Charters and REAL public schools

Ms. Mamie Hall is a former North Carolina public school teacher, now teaching in a North Carolina charter school. Her commentary was published November 5, 2015.

Dear Ms. Hall:

The last paragraph of your News and Observer commentary said, “My hope is that we can break down the current barriers that exist between large district(s) and charters, learn from each other . . .”

As you wrote earlier in your commentary, charter schools are incubators of innovation, so we know public schools are supposed to learn from charters. That is why I was intrigued by your other idea–that charter schools should learn from public school districts. Since you offered no suggestions for what that learning might be, here are mine:

  1. Charters should learn that REAL American public schools stand for equal educational opportunity (EEO). The history of American public education is the story of the struggle to provide EEO to all students, including African Americans (Brown V. Board of Education), females (Title IX), and students with disabilities (Public Law 94-142). The equal educational opportunity ideal is expressed in the North Carolina constitution, and the constitutions of most states. North Carolina public schools are beautiful places for young people because of the educators committed to that ideal. So, charters should learn that, if they want to be REAL public schools, and if they want to join the ranks of beautiful North Carolina public schools, they must also stand for EEO.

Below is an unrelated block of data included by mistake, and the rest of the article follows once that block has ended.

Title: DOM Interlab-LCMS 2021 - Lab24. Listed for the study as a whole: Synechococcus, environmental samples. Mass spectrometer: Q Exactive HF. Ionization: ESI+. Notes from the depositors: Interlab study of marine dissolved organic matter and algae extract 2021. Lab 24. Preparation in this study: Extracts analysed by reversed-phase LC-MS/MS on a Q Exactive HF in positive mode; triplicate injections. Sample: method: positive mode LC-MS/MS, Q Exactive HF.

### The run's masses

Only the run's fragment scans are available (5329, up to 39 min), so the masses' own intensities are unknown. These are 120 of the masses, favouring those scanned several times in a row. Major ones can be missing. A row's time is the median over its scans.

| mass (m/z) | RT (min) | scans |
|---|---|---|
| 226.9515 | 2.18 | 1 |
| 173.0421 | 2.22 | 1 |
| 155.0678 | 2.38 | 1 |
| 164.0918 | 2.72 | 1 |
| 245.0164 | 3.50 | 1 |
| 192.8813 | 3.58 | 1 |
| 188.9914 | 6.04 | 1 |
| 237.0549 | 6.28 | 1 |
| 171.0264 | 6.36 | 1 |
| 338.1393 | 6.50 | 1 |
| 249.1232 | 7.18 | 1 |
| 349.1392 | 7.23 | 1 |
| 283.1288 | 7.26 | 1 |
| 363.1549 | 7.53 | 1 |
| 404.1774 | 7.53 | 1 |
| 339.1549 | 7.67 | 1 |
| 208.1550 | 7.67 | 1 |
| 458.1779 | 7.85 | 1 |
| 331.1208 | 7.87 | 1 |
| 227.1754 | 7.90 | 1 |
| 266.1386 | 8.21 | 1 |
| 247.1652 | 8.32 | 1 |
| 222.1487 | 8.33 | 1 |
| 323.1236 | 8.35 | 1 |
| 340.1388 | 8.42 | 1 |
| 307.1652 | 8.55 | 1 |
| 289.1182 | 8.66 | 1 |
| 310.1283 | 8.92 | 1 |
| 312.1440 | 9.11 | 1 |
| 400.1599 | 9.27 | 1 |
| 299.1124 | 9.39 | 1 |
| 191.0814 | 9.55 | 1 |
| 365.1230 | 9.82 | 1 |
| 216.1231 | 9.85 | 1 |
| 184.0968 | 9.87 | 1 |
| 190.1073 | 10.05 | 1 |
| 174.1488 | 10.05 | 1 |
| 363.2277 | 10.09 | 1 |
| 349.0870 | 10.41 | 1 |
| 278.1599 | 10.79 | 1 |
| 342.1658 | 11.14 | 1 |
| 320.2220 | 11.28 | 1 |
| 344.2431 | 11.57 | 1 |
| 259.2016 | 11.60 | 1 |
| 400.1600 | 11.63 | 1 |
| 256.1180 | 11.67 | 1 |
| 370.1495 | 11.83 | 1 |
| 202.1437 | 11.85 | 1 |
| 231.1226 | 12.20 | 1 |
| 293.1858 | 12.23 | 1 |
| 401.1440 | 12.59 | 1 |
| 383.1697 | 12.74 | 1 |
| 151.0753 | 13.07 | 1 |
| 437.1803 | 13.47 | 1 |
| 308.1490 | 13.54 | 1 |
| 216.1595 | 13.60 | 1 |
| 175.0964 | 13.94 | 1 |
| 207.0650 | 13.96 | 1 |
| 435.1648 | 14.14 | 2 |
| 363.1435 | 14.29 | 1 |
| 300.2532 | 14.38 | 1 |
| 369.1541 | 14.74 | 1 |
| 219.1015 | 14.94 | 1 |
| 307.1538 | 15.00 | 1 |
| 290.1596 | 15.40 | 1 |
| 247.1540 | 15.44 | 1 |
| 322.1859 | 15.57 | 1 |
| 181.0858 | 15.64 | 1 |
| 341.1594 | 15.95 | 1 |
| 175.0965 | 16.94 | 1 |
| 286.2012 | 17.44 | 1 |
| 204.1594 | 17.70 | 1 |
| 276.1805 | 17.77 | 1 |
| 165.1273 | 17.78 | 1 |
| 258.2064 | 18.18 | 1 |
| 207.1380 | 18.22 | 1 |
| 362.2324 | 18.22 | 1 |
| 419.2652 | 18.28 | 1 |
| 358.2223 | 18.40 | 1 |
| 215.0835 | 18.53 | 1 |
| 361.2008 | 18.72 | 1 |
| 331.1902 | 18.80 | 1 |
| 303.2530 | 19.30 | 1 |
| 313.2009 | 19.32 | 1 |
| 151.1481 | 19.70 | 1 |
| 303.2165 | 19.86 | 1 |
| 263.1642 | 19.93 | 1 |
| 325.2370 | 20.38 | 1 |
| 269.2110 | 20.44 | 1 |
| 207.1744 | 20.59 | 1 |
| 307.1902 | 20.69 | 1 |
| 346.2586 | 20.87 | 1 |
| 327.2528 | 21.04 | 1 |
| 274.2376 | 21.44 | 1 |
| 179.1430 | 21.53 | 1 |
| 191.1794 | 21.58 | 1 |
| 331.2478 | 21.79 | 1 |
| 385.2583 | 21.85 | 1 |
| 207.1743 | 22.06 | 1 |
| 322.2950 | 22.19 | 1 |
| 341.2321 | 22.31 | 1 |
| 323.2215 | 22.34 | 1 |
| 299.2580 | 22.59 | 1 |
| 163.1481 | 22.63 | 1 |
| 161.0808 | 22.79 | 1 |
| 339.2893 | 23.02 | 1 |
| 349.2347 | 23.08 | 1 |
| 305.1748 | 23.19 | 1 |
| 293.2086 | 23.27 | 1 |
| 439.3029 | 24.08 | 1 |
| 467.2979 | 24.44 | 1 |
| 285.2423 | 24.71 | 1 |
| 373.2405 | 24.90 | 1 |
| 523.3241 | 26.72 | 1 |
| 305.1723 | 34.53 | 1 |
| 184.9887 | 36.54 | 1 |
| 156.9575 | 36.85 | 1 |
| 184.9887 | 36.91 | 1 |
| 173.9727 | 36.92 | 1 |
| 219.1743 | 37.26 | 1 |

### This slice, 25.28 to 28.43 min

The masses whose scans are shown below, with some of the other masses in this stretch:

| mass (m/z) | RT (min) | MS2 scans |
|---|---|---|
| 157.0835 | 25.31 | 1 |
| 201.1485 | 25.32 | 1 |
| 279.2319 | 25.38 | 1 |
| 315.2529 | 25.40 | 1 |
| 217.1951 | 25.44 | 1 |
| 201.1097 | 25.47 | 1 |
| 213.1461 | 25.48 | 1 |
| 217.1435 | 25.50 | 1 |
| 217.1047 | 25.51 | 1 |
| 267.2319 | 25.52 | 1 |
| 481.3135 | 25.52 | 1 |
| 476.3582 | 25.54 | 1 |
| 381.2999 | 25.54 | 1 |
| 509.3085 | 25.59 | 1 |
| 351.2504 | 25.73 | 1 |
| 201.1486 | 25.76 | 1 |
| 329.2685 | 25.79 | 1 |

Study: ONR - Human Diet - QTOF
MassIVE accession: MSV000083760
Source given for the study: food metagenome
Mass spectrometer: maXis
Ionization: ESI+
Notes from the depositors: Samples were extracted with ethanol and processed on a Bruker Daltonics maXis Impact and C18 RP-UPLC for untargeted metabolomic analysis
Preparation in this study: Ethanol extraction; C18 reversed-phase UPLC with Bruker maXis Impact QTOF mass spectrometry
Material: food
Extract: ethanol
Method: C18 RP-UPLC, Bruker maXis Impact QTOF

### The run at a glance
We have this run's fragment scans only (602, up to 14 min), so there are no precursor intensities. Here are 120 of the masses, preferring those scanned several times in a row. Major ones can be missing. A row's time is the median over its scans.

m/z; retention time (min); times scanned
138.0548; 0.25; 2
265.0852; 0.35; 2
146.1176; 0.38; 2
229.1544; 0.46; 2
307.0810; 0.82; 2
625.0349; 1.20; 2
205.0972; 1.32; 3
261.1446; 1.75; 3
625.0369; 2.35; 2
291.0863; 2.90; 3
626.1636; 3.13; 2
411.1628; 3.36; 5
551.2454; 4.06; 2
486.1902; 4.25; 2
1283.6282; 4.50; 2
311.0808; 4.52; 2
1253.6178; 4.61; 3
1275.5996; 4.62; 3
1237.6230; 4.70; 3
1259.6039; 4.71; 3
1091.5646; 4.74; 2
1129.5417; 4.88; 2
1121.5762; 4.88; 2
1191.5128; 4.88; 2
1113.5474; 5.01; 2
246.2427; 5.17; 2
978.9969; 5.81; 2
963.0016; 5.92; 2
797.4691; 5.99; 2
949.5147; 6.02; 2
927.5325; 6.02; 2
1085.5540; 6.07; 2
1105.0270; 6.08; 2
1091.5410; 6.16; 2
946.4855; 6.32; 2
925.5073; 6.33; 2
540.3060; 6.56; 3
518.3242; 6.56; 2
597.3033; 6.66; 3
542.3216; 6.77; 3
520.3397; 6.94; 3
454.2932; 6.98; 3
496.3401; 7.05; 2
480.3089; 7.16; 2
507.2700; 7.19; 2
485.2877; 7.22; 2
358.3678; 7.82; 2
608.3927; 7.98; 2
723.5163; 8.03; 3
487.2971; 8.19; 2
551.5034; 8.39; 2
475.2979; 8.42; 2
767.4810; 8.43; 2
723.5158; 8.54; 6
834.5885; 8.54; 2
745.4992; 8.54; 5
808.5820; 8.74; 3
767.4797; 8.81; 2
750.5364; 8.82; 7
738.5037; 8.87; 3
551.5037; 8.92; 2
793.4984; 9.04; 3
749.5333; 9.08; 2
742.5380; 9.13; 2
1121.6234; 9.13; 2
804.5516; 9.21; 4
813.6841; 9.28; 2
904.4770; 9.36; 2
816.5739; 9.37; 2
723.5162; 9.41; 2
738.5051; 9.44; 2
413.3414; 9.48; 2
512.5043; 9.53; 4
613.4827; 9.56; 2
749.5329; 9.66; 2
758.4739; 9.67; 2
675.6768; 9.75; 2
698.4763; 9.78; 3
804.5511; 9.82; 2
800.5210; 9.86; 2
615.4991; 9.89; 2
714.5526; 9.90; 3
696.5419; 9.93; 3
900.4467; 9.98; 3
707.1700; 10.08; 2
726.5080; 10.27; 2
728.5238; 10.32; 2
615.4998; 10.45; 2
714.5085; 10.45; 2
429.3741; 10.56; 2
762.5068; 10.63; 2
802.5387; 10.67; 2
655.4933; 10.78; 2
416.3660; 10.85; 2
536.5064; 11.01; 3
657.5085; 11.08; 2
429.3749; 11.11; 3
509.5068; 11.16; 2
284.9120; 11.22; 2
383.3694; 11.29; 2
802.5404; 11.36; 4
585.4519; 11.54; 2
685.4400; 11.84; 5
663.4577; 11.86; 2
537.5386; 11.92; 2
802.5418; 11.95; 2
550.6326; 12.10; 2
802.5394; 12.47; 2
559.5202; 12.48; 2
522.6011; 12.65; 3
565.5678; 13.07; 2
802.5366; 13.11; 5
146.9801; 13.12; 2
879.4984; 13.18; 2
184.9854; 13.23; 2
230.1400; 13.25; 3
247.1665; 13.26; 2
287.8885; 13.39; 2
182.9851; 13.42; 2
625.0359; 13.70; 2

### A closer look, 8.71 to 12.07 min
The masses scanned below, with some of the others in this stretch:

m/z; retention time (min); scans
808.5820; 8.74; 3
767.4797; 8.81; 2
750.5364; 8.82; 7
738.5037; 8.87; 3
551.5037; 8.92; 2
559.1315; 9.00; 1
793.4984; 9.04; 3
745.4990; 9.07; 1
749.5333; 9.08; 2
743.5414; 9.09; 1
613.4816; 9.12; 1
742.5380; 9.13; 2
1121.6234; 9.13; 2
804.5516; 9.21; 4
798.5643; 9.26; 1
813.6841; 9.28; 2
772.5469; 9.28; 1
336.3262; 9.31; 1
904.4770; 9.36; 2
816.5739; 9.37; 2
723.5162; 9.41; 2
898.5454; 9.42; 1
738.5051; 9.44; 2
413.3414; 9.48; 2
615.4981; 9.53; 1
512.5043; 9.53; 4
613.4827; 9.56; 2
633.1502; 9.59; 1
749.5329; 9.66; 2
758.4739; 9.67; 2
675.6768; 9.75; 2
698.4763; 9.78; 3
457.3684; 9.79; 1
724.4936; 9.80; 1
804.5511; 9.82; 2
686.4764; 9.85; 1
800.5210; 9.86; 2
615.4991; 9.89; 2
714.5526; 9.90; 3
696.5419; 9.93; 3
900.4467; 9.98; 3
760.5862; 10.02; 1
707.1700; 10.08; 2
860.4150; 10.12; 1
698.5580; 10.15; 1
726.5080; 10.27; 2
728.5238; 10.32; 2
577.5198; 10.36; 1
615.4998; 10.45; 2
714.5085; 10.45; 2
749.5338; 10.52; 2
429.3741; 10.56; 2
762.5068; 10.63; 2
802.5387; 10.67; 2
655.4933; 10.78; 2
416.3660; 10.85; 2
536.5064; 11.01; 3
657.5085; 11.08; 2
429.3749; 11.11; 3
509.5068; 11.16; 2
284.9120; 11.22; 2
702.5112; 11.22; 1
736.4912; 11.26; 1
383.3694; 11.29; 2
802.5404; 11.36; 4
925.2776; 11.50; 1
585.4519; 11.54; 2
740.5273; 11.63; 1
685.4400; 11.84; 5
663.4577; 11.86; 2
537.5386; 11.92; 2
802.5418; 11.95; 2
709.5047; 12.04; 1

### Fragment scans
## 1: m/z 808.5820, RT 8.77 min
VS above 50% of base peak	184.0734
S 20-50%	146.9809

2. Luckily, there is an easy and productive way for charters to do that. Let’s just pick a number — let’s say for every 20 students a charter takes from a public school district’s attendance area, the public school gets to identify one student to be enrolled in the charter school.

School districts and charters can negotiate whether the ratio should be one public school student for every 10, 20, 30, or 40 public school transfers. Whatever number triggers a charter school enrollment for a public school student, we know the public school district will send the student most in need of the community structure that makes charter schools special.

Everybody wins. Charter schools becomes REAL public schools. A public school student in need of a community of educators and learners gets to enroll in a charter school. And public schools learn they should be more communitarian and less bureaucratic.

Our best public school districts already know that, which your commentary described when you recalled working in one of North Carolina’s REAL public schools.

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